USA Today Column: "The Quran's deadly role in inspiring Belgian slaughter"
Nabeel Qureshi is a Muslim. His father served as a Lieutenant Commander in the US Navy. She grew up believing Islam is a religion of Peace, and that his family's love was an extension of their religion.
She still believes that.
But her eyes are wide open.
From the USA TODAY of all places:
My father served in the U.S. Navy throughout my childhood, starting as a seaman and retiring as a lieutenant commander. I believed wholeheartedly a slogan often repeated at my mosque after 9/11: “The terrorists who hijacked the planes also hijacked Islam.”
Yet as I began to investigate the Quran and the traditions of Muhammad’s life for myself in college, I found to my genuine surprise that the pages of Islamic history are filled with violence. How could I reconcile this with what I had always been taught about Islam? In February 2015, the U.S. State Department Acting Spokesperson Marie Harf suggested that a “lack of opportunity for jobs” might be a significant factor in radicalization and terrorism.
Alternatively, Suraj Lakhani, a scholar of radicalization in Wales, suggested that the process is driven by religious concerns and a drive to bolster one’s personal identity. He implies that young Muslims ought not be allowed to hear ISIL messages or interact with their recruiters.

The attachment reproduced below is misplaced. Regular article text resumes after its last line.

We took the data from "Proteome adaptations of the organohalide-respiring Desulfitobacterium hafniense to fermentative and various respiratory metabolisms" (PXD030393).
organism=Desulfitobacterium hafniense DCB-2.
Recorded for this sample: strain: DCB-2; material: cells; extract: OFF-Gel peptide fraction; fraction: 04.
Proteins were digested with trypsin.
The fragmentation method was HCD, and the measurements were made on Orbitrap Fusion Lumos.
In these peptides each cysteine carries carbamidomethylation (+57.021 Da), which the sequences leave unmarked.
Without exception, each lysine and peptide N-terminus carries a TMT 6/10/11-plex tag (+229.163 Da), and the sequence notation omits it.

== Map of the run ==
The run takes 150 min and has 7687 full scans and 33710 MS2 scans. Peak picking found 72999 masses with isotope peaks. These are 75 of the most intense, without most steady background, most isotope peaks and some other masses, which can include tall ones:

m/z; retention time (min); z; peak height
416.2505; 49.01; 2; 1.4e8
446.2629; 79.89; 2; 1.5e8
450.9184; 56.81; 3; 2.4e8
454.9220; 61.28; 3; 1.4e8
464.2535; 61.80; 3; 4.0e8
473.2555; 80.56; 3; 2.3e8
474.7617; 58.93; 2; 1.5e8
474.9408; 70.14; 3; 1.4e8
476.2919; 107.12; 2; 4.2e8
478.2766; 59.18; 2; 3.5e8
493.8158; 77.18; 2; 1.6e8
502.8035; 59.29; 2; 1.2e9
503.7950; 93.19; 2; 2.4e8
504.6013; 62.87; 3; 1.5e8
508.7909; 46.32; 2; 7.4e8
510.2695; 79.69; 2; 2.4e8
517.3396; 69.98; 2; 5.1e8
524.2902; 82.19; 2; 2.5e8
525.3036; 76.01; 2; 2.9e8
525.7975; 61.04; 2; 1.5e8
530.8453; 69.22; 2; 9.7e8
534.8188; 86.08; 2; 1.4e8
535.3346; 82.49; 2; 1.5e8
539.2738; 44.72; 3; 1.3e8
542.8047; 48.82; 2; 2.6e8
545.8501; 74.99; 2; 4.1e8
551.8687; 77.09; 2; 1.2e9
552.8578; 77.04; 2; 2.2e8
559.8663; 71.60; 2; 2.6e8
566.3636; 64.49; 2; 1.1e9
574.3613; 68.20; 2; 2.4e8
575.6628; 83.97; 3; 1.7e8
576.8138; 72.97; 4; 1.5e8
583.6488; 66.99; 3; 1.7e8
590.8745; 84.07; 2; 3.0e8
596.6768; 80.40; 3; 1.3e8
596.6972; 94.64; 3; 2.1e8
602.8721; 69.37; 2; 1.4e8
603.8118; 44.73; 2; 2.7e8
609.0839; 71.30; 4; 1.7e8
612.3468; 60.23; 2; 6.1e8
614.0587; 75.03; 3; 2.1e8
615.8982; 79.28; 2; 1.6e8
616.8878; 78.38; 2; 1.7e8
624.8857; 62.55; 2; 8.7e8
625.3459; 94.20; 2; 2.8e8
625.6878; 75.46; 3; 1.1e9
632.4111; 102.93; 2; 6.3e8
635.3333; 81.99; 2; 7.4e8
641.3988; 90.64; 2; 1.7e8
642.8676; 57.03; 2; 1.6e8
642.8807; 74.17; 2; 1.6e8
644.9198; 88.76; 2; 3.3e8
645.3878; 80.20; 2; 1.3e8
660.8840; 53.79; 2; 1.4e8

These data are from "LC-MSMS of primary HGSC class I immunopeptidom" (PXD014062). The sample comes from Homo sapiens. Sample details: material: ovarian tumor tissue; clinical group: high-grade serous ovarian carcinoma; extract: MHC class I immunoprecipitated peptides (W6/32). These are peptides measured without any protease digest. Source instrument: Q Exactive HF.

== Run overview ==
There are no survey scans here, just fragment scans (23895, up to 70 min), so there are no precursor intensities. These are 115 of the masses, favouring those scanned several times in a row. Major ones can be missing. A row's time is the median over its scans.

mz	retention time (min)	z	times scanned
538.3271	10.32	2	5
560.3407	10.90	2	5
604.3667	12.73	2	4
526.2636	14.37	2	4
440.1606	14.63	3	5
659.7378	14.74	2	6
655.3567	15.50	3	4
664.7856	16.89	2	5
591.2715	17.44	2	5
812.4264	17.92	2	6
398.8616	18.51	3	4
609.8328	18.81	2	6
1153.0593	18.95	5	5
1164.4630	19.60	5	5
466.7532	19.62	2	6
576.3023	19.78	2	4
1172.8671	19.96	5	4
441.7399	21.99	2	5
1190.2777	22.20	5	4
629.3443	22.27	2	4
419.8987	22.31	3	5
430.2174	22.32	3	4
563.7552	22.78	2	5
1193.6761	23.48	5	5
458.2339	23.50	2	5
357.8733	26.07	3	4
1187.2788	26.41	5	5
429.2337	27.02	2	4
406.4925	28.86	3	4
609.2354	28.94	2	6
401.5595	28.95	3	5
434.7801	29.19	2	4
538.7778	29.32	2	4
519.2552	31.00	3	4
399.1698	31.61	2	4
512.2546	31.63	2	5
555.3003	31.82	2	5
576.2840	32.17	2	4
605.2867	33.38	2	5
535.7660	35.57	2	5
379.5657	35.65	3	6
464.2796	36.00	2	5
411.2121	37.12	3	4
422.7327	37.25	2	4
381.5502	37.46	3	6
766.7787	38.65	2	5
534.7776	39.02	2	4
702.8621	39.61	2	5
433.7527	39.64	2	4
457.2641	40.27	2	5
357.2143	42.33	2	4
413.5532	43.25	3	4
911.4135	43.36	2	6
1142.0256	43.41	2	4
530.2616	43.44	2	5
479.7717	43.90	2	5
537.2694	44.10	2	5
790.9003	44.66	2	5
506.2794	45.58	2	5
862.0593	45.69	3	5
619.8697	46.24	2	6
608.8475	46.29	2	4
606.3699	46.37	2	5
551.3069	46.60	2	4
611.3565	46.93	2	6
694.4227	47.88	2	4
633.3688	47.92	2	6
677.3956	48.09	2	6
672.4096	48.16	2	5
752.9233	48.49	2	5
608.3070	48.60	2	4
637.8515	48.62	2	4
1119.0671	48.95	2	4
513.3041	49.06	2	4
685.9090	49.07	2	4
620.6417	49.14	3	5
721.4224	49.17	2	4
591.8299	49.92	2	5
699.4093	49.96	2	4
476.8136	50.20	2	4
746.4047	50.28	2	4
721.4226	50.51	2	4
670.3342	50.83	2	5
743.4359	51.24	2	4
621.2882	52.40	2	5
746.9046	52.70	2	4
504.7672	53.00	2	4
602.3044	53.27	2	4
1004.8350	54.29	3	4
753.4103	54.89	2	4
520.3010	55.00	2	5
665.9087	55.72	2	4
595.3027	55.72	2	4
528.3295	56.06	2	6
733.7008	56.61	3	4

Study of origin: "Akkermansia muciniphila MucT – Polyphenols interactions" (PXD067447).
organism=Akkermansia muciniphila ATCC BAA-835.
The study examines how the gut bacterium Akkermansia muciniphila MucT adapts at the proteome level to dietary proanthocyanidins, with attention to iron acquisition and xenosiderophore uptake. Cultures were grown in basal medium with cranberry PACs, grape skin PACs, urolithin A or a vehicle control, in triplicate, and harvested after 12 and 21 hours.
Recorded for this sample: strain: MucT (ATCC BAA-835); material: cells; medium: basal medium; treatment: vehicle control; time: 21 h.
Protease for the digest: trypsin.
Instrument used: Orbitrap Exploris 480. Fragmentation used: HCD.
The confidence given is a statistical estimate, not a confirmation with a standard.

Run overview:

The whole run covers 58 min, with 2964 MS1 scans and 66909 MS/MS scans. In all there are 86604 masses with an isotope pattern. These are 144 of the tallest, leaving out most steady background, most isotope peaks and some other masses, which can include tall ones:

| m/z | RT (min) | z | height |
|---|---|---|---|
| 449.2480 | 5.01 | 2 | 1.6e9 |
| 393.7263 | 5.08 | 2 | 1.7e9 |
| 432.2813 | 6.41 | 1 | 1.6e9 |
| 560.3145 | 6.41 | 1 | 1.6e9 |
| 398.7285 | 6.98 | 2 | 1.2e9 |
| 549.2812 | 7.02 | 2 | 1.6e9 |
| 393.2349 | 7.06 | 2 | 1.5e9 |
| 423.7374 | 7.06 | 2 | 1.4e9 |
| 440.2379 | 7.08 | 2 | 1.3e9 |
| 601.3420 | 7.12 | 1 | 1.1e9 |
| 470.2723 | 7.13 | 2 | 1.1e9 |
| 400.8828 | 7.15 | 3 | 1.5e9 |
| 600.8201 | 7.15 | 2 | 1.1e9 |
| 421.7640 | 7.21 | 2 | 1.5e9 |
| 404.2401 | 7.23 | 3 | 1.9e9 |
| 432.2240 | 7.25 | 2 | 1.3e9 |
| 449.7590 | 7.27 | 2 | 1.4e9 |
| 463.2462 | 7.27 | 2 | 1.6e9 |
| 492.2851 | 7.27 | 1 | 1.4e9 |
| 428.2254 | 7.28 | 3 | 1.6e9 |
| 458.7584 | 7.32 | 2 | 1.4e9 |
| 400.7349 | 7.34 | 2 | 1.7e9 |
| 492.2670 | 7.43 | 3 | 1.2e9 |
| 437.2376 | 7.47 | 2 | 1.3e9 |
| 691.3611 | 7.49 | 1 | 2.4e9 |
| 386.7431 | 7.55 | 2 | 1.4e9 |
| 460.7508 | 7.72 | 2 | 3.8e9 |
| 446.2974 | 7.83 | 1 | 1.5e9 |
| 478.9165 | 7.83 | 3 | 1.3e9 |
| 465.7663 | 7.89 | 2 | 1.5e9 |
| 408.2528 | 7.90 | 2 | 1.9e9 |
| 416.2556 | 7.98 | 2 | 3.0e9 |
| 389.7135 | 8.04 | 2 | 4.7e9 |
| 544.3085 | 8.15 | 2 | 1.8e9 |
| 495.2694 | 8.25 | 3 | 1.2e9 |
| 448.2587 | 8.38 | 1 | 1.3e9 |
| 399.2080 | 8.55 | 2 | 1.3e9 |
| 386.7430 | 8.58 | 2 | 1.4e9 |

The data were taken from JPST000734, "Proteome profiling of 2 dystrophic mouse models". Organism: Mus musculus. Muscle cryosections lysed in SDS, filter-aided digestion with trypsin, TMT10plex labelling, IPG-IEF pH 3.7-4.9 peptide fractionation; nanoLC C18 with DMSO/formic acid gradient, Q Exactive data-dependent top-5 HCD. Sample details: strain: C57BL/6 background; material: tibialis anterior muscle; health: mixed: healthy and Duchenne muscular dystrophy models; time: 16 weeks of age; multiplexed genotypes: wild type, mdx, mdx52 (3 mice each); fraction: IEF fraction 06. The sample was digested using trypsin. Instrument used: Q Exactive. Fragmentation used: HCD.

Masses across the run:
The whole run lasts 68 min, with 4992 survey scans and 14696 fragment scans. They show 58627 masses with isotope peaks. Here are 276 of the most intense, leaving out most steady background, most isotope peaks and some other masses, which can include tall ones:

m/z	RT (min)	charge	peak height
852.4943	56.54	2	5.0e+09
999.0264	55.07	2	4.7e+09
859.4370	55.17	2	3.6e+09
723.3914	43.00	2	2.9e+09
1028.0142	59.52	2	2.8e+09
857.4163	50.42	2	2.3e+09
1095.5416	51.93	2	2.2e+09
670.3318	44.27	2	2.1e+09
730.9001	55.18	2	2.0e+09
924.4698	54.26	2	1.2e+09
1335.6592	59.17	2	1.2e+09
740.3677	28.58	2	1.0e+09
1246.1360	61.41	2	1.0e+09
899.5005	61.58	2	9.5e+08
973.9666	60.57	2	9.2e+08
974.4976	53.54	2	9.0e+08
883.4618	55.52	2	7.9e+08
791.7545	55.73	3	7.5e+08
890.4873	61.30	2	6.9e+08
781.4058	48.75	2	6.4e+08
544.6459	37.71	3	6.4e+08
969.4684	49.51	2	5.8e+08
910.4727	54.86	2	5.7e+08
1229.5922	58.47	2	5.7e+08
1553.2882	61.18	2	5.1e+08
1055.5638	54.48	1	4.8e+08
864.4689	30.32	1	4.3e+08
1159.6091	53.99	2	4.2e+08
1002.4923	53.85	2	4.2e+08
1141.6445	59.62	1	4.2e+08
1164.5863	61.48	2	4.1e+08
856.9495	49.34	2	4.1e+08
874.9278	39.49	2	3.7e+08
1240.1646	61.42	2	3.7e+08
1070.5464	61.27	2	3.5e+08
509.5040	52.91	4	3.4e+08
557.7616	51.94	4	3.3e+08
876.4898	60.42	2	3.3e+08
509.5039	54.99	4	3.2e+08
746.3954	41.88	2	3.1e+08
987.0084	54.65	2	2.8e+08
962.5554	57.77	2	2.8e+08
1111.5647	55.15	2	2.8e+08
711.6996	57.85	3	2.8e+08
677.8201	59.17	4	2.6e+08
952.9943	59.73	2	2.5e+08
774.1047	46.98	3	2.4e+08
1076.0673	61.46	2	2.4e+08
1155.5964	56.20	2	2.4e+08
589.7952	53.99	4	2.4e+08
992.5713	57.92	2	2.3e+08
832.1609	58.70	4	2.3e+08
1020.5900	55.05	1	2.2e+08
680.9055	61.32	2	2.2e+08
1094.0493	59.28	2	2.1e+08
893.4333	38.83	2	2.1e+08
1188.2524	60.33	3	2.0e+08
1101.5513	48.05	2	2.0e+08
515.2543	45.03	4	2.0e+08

Naturally, I agree that interacting with ISIL recruiters is a bad idea, but I believe what the recruiters themselves say sheds the most insight on the radicalization process. ISIL’s primary recruiting technique is not social or financial but theological.
With frequent references to the highest sources of authority in Islam, the Quran and hadith (the collection of the sayings of the prophet Muhammad), ISIL enjoins upon Muslims their duty to fight against the enemies of Islam and to emigrate to the Islamic State once it has been established.
As a young Muslim boy growing up in the 1980s and 1990s, it was impossible for me to look up a hadith unless I traveled to an Islamic library, something I would have never thought to do. For all intents and purposes, if I wanted to know about the traditions of Muhammad, I had to ask imams or elders in my tradition of Islam. That is no longer the case today. Just as radical Islamists may spread their message far and wide online, so, too, the Internet has made the traditions of Muhammad readily available for whoever wishes to look them up, even in English.
When everyday Muslims investigate the Quran and hadith for themselves, bypassing centuries of tradition and their imams’ interpretations, they are confronted with the reality of violent jihad in the very foundations of their faith. The Quran itself reveals a trajectory of jihad reflected in the almost 23 years of Muhammad’s prophetic career.